When Jane Johnson jeopardized her freedom for the people who aided her to escape from slavery

Mildred Europa Taylor November 01, 2021
Engraving of Jane Johnson, from The Underground Railroad, by William Still, 1872. Image via Wiki

On July 18, 1855, Colonel John H. Wheeler, who had just been appointed U.S. Minister to Nicaragua, arrived in Philadelphia with plans to travel on to New York City and then by ship to Central America. A well-known North Carolina slaveholder, he was accompanied by his family and three of his slaves — Jane Johnson and her two sons.

Wheeler knew very well that traveling with Johnson and her two sons was not a good idea as they were enslaved property and could be freed at any time in Philadephia, where slavery was illegal. Pennsylvania had in 1780 passed what was the country’s first emancipation law, making the state the first place in the history of the world to begin the end of slavery, according to historians.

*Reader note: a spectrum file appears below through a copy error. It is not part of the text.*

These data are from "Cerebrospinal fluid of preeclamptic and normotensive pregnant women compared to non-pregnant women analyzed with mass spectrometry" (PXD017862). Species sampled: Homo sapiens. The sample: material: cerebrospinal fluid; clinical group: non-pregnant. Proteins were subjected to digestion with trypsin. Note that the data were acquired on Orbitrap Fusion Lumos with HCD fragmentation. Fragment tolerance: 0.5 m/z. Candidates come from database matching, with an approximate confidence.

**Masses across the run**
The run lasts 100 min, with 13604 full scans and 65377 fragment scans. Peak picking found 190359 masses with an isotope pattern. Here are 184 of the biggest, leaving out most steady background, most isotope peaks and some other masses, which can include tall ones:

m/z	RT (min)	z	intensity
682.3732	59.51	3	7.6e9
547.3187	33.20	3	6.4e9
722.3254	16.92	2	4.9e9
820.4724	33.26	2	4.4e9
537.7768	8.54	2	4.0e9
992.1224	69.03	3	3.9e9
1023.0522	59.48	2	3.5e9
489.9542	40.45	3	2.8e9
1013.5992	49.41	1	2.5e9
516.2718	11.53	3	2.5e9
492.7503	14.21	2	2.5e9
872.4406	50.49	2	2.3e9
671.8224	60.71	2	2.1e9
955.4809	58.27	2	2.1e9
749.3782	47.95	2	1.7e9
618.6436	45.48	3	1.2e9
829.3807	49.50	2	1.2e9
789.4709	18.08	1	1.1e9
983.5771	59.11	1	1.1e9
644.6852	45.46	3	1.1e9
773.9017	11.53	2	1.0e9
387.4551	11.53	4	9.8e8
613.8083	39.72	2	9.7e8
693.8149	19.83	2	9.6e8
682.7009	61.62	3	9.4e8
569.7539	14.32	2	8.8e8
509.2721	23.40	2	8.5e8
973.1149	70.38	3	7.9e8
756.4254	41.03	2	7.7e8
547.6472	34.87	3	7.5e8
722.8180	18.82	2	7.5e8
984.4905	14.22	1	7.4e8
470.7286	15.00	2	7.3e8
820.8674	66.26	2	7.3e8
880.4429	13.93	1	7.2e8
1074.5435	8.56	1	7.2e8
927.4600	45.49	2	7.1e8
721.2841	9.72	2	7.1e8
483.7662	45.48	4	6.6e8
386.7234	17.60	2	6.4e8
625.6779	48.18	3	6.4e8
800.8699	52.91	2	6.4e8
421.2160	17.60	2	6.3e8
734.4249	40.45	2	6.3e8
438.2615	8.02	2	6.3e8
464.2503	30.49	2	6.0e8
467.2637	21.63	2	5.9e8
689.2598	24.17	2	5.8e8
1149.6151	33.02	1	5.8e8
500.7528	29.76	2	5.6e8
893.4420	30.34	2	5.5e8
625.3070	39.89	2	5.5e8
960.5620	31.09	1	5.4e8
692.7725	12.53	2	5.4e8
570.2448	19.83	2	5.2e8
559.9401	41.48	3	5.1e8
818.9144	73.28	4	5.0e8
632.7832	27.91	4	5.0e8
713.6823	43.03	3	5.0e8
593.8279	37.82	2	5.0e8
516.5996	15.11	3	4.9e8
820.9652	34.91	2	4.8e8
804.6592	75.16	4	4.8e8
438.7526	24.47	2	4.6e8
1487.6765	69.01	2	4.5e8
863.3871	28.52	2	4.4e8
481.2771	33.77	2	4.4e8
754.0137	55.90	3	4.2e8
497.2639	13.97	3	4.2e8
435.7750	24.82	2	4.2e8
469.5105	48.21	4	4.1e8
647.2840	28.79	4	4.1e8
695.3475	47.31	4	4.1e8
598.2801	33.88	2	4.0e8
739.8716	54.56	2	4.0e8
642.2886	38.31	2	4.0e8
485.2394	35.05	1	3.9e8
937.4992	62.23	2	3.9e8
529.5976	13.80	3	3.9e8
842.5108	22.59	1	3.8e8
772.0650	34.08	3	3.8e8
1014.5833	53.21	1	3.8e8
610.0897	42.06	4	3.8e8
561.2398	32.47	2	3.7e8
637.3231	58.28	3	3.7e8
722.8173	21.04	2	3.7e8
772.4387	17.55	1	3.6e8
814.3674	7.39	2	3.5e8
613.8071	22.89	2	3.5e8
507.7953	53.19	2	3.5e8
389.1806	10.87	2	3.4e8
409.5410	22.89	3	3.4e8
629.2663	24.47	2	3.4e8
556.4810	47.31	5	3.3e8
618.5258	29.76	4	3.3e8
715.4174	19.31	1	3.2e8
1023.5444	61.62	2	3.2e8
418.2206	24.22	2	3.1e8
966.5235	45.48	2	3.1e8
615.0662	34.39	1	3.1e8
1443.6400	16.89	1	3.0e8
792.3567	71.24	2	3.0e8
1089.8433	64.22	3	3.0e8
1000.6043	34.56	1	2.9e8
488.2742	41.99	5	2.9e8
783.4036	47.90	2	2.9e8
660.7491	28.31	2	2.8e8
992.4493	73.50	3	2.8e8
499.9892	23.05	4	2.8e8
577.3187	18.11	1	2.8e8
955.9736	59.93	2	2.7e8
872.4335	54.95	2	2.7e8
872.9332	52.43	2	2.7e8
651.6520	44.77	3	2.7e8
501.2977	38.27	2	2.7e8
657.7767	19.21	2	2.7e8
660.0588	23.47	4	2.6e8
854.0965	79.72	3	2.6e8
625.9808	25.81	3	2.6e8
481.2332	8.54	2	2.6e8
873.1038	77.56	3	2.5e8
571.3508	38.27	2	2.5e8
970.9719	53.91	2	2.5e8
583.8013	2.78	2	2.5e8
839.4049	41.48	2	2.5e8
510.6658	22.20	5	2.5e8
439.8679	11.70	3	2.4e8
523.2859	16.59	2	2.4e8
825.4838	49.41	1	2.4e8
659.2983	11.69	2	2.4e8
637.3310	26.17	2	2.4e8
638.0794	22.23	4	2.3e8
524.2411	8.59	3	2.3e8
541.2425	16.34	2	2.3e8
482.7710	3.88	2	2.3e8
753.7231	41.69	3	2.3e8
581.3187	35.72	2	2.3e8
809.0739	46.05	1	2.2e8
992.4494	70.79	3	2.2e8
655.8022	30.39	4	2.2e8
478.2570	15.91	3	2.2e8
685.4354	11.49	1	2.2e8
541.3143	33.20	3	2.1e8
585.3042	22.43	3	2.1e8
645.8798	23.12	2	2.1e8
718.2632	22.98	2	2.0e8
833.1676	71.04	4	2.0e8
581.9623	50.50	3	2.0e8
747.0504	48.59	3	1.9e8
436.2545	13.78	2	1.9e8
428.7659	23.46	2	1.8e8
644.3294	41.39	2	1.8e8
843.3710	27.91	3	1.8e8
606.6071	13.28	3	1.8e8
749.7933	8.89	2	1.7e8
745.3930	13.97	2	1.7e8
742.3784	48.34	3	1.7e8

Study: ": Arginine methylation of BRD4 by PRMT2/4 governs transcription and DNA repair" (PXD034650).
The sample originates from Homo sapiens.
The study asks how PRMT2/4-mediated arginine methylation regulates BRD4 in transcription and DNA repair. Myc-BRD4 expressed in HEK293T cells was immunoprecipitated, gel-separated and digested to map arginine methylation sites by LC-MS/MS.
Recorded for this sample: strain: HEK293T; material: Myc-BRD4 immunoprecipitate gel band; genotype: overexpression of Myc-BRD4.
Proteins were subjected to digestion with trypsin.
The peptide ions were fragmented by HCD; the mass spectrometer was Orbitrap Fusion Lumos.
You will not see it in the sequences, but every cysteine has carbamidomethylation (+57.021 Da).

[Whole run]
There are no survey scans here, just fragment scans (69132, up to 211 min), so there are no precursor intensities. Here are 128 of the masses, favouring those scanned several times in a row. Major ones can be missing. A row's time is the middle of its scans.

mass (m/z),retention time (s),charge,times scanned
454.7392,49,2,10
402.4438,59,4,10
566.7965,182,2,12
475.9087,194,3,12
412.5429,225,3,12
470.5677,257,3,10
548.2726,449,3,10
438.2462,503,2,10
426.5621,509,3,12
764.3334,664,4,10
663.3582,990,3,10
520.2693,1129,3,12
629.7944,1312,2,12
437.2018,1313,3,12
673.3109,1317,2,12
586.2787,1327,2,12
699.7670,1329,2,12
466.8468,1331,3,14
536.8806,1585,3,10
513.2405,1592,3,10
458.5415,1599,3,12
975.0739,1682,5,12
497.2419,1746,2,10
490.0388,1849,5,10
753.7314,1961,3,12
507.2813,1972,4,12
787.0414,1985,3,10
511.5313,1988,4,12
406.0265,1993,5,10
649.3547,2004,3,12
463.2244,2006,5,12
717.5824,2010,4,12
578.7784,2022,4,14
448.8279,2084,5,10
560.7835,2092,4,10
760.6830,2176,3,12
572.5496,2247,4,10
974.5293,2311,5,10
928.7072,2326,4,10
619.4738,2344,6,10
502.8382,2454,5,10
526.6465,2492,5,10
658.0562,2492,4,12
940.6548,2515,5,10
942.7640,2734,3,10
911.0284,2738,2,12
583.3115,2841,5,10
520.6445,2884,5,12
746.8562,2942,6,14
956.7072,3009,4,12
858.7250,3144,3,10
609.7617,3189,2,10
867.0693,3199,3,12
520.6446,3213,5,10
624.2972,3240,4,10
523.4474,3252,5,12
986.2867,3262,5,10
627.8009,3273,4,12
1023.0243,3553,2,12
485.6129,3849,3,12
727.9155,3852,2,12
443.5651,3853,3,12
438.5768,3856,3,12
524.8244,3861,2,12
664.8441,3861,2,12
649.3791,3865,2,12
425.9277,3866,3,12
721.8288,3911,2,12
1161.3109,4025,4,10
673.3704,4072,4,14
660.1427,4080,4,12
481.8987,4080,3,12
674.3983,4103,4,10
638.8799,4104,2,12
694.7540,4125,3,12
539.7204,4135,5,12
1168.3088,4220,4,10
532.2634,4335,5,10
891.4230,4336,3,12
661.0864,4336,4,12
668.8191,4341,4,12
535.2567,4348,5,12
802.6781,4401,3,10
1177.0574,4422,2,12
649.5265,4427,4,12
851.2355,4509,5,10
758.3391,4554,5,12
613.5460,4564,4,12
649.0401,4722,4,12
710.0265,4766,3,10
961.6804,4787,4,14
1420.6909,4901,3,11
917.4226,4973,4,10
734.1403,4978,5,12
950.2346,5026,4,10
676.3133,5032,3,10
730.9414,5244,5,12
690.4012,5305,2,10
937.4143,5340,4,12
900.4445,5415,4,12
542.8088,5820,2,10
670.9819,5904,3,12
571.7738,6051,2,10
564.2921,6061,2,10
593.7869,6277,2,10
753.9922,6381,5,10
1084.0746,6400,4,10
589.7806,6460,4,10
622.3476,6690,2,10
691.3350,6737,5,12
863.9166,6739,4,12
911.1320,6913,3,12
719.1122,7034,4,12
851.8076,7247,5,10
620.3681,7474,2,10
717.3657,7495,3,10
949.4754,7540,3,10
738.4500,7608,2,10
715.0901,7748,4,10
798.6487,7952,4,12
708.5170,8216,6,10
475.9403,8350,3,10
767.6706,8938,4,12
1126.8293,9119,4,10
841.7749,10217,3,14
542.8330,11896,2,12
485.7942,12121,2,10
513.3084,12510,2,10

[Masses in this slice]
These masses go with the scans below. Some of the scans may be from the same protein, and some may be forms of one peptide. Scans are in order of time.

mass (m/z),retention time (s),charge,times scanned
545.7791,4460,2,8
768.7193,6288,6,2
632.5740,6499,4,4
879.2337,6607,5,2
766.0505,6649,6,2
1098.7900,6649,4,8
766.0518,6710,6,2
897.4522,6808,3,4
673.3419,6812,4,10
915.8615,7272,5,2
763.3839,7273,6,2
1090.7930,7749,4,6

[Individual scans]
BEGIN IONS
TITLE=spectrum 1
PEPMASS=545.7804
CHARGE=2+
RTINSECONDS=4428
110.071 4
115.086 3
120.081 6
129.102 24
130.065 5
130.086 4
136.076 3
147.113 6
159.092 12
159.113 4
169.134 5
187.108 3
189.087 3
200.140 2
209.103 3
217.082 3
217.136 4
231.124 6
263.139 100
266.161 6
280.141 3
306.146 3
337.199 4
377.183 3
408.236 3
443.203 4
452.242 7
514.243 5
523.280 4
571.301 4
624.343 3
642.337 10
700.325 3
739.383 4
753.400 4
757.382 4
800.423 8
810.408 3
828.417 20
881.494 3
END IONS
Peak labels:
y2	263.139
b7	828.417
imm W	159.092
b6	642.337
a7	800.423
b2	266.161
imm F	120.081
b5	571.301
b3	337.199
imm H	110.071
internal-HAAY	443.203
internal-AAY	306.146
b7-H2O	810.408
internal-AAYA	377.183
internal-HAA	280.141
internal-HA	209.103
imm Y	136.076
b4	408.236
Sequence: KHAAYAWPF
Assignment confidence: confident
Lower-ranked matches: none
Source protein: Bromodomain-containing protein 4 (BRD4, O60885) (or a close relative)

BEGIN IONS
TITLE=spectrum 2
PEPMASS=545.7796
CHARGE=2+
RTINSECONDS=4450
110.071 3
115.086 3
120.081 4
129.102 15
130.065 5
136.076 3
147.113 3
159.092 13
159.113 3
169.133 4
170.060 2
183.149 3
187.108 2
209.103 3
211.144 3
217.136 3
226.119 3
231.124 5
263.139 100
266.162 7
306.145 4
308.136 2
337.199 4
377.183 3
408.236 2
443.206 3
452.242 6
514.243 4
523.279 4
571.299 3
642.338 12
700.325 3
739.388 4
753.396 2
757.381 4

Per a clause under the 1780 law, slaveowners visiting Philadelphia, Pennsylvania were allowed to keep an individual enslaved for six months. But in 1847, some years before Johnson and her slaveowner arrived in Philadelphia, authorities in Pennsylvania repealed that clause. “That meant that now, the moment someone brought the slave into the state, that slave was free,” Paul Finkelman, an American legal historian, was quoted by Smithsonian Magazine.